Currently, at just 0.9°C (1.6°F) warming, sea levels have risen eight inches. As a result, millions in the developing world are increasingly vulnerable to coastal storm surges. Tropical cyclones have an ever more damaging reach over the coastal poor, while warming oceans ratchet their destructive power.
This means the warming level already reached will likely displace millions of people worldwide. Entire island cultures may be scattered and their traditional ways of life destroyed. Any resulting refugee crisis will be exacerbated by a greater range of agricultural pests, tropical diseases, increasingly frequent heat waves, wildfires, droughts, and subsequent crop failures. Migrating climate victims will be at risk of further injustice as social and political tensions intensify.
And to it, we must add a reckoning with what is now the greatest ongoing mass extinction period since dinosaurs wandered the earth. Despite having accessible public information about global warming for more than two decades, many countries continue emitting greenhouse gasses at record-breaking rates.
To be sure: the planet we hope to leave the youngest children alive today and their offspring will be a world of unfair ecological devastation, with little margin for error on their part. If we don’t take aggressive action now it will remain a world of increased suffering, hunger and starvation, and ever less biodiversity.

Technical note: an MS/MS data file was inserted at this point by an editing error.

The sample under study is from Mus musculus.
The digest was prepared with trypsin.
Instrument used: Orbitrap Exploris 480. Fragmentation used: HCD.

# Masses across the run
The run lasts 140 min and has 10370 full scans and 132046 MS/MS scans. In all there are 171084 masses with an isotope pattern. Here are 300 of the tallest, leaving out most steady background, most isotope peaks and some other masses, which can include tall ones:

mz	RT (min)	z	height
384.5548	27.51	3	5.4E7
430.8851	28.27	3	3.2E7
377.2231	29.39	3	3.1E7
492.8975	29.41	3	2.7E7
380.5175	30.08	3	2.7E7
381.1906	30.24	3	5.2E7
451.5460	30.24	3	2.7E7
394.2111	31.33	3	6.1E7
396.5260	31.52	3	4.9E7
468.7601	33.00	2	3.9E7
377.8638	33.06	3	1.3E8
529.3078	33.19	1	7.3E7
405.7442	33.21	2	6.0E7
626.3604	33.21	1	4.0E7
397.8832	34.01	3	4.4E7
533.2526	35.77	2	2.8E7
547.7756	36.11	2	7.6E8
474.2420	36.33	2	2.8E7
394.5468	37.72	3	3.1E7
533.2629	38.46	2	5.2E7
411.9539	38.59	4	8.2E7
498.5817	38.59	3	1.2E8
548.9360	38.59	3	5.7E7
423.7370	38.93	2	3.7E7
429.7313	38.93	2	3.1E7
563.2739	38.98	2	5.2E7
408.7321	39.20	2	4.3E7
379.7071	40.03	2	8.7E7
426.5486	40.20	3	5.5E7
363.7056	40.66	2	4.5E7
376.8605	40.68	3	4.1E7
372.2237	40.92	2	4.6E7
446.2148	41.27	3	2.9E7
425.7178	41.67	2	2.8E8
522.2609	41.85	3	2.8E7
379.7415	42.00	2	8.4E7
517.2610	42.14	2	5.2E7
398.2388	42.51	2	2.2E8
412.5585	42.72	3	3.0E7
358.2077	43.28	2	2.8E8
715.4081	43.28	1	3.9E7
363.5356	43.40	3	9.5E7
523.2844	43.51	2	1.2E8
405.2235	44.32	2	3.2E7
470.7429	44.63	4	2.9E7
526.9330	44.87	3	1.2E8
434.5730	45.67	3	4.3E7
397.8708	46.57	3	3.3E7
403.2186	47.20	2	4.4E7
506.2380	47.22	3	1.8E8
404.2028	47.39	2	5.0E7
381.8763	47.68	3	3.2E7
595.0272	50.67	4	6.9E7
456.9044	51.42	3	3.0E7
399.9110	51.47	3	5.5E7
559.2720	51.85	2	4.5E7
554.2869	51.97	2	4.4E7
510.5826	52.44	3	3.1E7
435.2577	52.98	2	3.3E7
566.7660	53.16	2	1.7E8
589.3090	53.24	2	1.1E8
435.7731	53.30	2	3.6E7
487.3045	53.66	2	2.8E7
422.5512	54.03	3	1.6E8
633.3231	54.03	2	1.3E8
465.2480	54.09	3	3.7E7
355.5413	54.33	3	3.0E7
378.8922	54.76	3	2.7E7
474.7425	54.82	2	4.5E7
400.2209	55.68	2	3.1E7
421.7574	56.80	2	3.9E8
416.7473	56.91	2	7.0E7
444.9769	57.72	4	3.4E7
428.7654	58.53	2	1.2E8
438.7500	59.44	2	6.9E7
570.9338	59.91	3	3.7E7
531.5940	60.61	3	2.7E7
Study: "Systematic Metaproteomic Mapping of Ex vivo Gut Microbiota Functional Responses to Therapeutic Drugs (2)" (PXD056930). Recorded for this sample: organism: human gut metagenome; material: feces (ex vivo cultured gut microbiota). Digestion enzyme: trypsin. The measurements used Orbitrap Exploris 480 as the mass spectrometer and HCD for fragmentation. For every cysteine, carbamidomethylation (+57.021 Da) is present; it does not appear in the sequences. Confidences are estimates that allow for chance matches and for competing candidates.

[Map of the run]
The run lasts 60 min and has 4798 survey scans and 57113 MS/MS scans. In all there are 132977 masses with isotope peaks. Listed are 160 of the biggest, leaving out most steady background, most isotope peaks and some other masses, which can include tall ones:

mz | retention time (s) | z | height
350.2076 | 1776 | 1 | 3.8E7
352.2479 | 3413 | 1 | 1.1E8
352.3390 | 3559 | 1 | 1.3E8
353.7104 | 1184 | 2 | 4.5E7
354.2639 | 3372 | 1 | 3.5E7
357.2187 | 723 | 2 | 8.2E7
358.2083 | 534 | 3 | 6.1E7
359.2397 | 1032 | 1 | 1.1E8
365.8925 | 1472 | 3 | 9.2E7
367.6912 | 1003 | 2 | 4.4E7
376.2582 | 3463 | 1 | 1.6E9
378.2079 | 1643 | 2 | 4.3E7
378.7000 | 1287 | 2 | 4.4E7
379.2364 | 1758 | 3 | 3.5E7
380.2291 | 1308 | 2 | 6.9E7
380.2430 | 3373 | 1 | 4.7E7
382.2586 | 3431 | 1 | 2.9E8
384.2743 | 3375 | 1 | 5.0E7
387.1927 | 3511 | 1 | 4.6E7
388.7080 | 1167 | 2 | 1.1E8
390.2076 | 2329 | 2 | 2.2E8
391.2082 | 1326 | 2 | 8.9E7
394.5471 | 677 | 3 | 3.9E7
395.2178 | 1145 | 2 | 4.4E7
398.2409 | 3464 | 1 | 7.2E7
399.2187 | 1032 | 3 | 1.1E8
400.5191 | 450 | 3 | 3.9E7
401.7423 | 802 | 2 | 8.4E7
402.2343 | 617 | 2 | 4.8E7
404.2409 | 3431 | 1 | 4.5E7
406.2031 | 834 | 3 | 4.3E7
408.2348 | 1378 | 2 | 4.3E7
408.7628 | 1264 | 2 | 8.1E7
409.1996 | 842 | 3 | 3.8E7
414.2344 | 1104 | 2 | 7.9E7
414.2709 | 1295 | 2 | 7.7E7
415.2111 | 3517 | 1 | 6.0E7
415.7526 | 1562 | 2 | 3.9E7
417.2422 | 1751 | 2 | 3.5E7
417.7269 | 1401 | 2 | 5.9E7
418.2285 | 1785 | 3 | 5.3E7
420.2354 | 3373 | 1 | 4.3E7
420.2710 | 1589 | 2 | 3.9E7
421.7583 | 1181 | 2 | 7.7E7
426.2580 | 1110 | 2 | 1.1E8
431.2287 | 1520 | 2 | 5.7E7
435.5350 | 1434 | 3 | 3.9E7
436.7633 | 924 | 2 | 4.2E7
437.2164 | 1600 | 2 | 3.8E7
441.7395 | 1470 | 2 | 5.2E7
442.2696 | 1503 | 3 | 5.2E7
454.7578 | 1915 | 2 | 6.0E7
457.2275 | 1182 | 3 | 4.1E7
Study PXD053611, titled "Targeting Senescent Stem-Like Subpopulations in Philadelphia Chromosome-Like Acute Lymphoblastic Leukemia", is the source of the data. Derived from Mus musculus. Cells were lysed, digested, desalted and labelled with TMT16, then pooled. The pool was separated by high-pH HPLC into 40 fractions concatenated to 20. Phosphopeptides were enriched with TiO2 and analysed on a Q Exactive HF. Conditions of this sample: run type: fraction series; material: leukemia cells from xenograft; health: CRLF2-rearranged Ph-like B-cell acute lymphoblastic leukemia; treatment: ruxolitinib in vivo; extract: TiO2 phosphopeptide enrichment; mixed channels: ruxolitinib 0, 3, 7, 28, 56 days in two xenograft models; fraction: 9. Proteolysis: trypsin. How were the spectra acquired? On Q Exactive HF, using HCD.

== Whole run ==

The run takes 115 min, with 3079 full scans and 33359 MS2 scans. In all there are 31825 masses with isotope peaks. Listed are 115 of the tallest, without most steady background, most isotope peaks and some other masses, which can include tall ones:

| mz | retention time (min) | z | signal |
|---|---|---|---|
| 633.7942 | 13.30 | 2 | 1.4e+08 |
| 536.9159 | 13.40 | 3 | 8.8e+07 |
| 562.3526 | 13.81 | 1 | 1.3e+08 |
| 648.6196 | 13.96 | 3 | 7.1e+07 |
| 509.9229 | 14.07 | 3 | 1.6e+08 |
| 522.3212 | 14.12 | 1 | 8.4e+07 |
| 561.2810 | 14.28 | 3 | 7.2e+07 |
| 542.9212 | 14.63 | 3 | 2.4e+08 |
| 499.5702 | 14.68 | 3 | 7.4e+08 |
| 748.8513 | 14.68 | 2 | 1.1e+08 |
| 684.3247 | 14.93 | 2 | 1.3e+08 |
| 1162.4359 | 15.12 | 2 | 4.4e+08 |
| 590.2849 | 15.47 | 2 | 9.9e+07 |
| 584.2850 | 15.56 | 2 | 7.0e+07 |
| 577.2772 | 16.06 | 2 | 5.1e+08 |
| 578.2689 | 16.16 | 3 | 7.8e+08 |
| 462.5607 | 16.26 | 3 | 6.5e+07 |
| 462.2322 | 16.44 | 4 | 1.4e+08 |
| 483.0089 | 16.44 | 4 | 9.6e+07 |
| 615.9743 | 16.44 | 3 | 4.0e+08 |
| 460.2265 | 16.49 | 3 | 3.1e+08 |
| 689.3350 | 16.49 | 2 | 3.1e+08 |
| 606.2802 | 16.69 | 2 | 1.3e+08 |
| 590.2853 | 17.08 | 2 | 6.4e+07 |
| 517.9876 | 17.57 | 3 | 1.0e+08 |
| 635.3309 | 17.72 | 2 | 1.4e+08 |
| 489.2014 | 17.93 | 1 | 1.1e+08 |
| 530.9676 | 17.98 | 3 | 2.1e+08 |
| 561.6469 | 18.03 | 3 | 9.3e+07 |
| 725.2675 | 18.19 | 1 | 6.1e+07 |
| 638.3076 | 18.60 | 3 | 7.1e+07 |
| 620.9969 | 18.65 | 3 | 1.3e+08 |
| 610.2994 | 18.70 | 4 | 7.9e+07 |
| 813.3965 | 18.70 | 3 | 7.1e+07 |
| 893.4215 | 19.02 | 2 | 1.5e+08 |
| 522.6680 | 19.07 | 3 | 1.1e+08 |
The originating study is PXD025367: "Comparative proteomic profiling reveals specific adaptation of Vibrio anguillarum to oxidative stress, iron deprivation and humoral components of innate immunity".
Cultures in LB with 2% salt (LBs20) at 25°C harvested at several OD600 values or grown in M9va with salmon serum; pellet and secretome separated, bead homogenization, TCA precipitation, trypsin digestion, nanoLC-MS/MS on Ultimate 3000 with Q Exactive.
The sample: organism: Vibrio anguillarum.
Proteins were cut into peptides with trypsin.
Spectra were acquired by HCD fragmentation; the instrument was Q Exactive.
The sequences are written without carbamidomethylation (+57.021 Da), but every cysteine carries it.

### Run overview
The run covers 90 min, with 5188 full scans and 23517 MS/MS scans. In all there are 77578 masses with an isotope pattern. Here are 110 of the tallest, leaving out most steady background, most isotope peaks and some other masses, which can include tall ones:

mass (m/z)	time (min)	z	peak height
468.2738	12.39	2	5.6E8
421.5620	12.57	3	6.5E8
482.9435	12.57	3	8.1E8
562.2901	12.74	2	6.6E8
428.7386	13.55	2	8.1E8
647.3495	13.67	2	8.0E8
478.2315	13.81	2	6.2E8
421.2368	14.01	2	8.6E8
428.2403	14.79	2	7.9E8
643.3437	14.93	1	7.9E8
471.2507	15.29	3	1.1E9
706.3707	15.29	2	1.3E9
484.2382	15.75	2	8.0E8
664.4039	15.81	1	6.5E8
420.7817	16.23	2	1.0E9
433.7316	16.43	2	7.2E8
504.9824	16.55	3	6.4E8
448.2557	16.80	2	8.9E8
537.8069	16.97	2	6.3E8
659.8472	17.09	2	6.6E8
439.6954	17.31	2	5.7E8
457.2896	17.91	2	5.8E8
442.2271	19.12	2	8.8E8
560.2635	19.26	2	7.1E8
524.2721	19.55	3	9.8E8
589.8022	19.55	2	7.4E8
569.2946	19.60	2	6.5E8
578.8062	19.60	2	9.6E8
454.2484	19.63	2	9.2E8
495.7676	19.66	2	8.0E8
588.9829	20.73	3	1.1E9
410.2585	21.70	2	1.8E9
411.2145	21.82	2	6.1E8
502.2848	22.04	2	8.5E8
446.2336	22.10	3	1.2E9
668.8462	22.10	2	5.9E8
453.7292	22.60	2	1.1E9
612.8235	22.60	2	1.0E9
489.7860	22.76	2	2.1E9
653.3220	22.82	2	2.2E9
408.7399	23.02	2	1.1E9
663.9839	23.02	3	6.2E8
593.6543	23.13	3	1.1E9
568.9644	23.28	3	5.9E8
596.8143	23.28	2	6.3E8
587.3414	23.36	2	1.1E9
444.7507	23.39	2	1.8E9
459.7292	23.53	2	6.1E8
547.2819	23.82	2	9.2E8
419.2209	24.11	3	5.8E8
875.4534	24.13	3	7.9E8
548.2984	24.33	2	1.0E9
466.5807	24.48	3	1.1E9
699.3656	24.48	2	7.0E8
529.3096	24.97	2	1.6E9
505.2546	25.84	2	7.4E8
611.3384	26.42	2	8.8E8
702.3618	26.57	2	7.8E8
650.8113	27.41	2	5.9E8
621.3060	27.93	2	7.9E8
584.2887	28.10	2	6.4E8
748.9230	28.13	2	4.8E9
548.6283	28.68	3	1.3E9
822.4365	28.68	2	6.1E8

Members of the industrialized world shoulder a shared moral responsibility for the ongoing consequences of our current behavior. We have long understood how to curb global warming through carbon pricing agreements. Instead we have postponed action while many in the political and industrial sectors, with financial interests in collective inaction, encouraged (and in some cases financed) a phony, immoral, and dangerous attack on settled science.
Climate justice and practical necessity require that wealthy nations assist the developing world in addressing climate related threats while adapting sustainably. Likewise, wealthy nations must act aggressively in a sincere effort to avoid the 2°C threshold.
Doing so is a moral and practical imperative that will require legally binding mitigation plans, increased investment in sustainable infrastructure, and renewable technologies.
If we fail to avoid 2°C warming, a possibility we must be ready for, aggressive action taken now will still position the next generation to better build on our efforts—while learning from our mistakes. The difficulty of our situation is no excuse for moral dithering.
This article has been updated to include more detail about the basis for passing 2°C by 2036.
Michael E Mann does not receive relevant external funding. His other affiliations and research funding are listed here: http://www.meteo.psu.edu/holocene/public_html/Mann/about/cv.php.
Lawrence Torcello does not work for, consult to, own shares in or receive funding from any company or organisation that would benefit from this article, and has no relevant affiliations.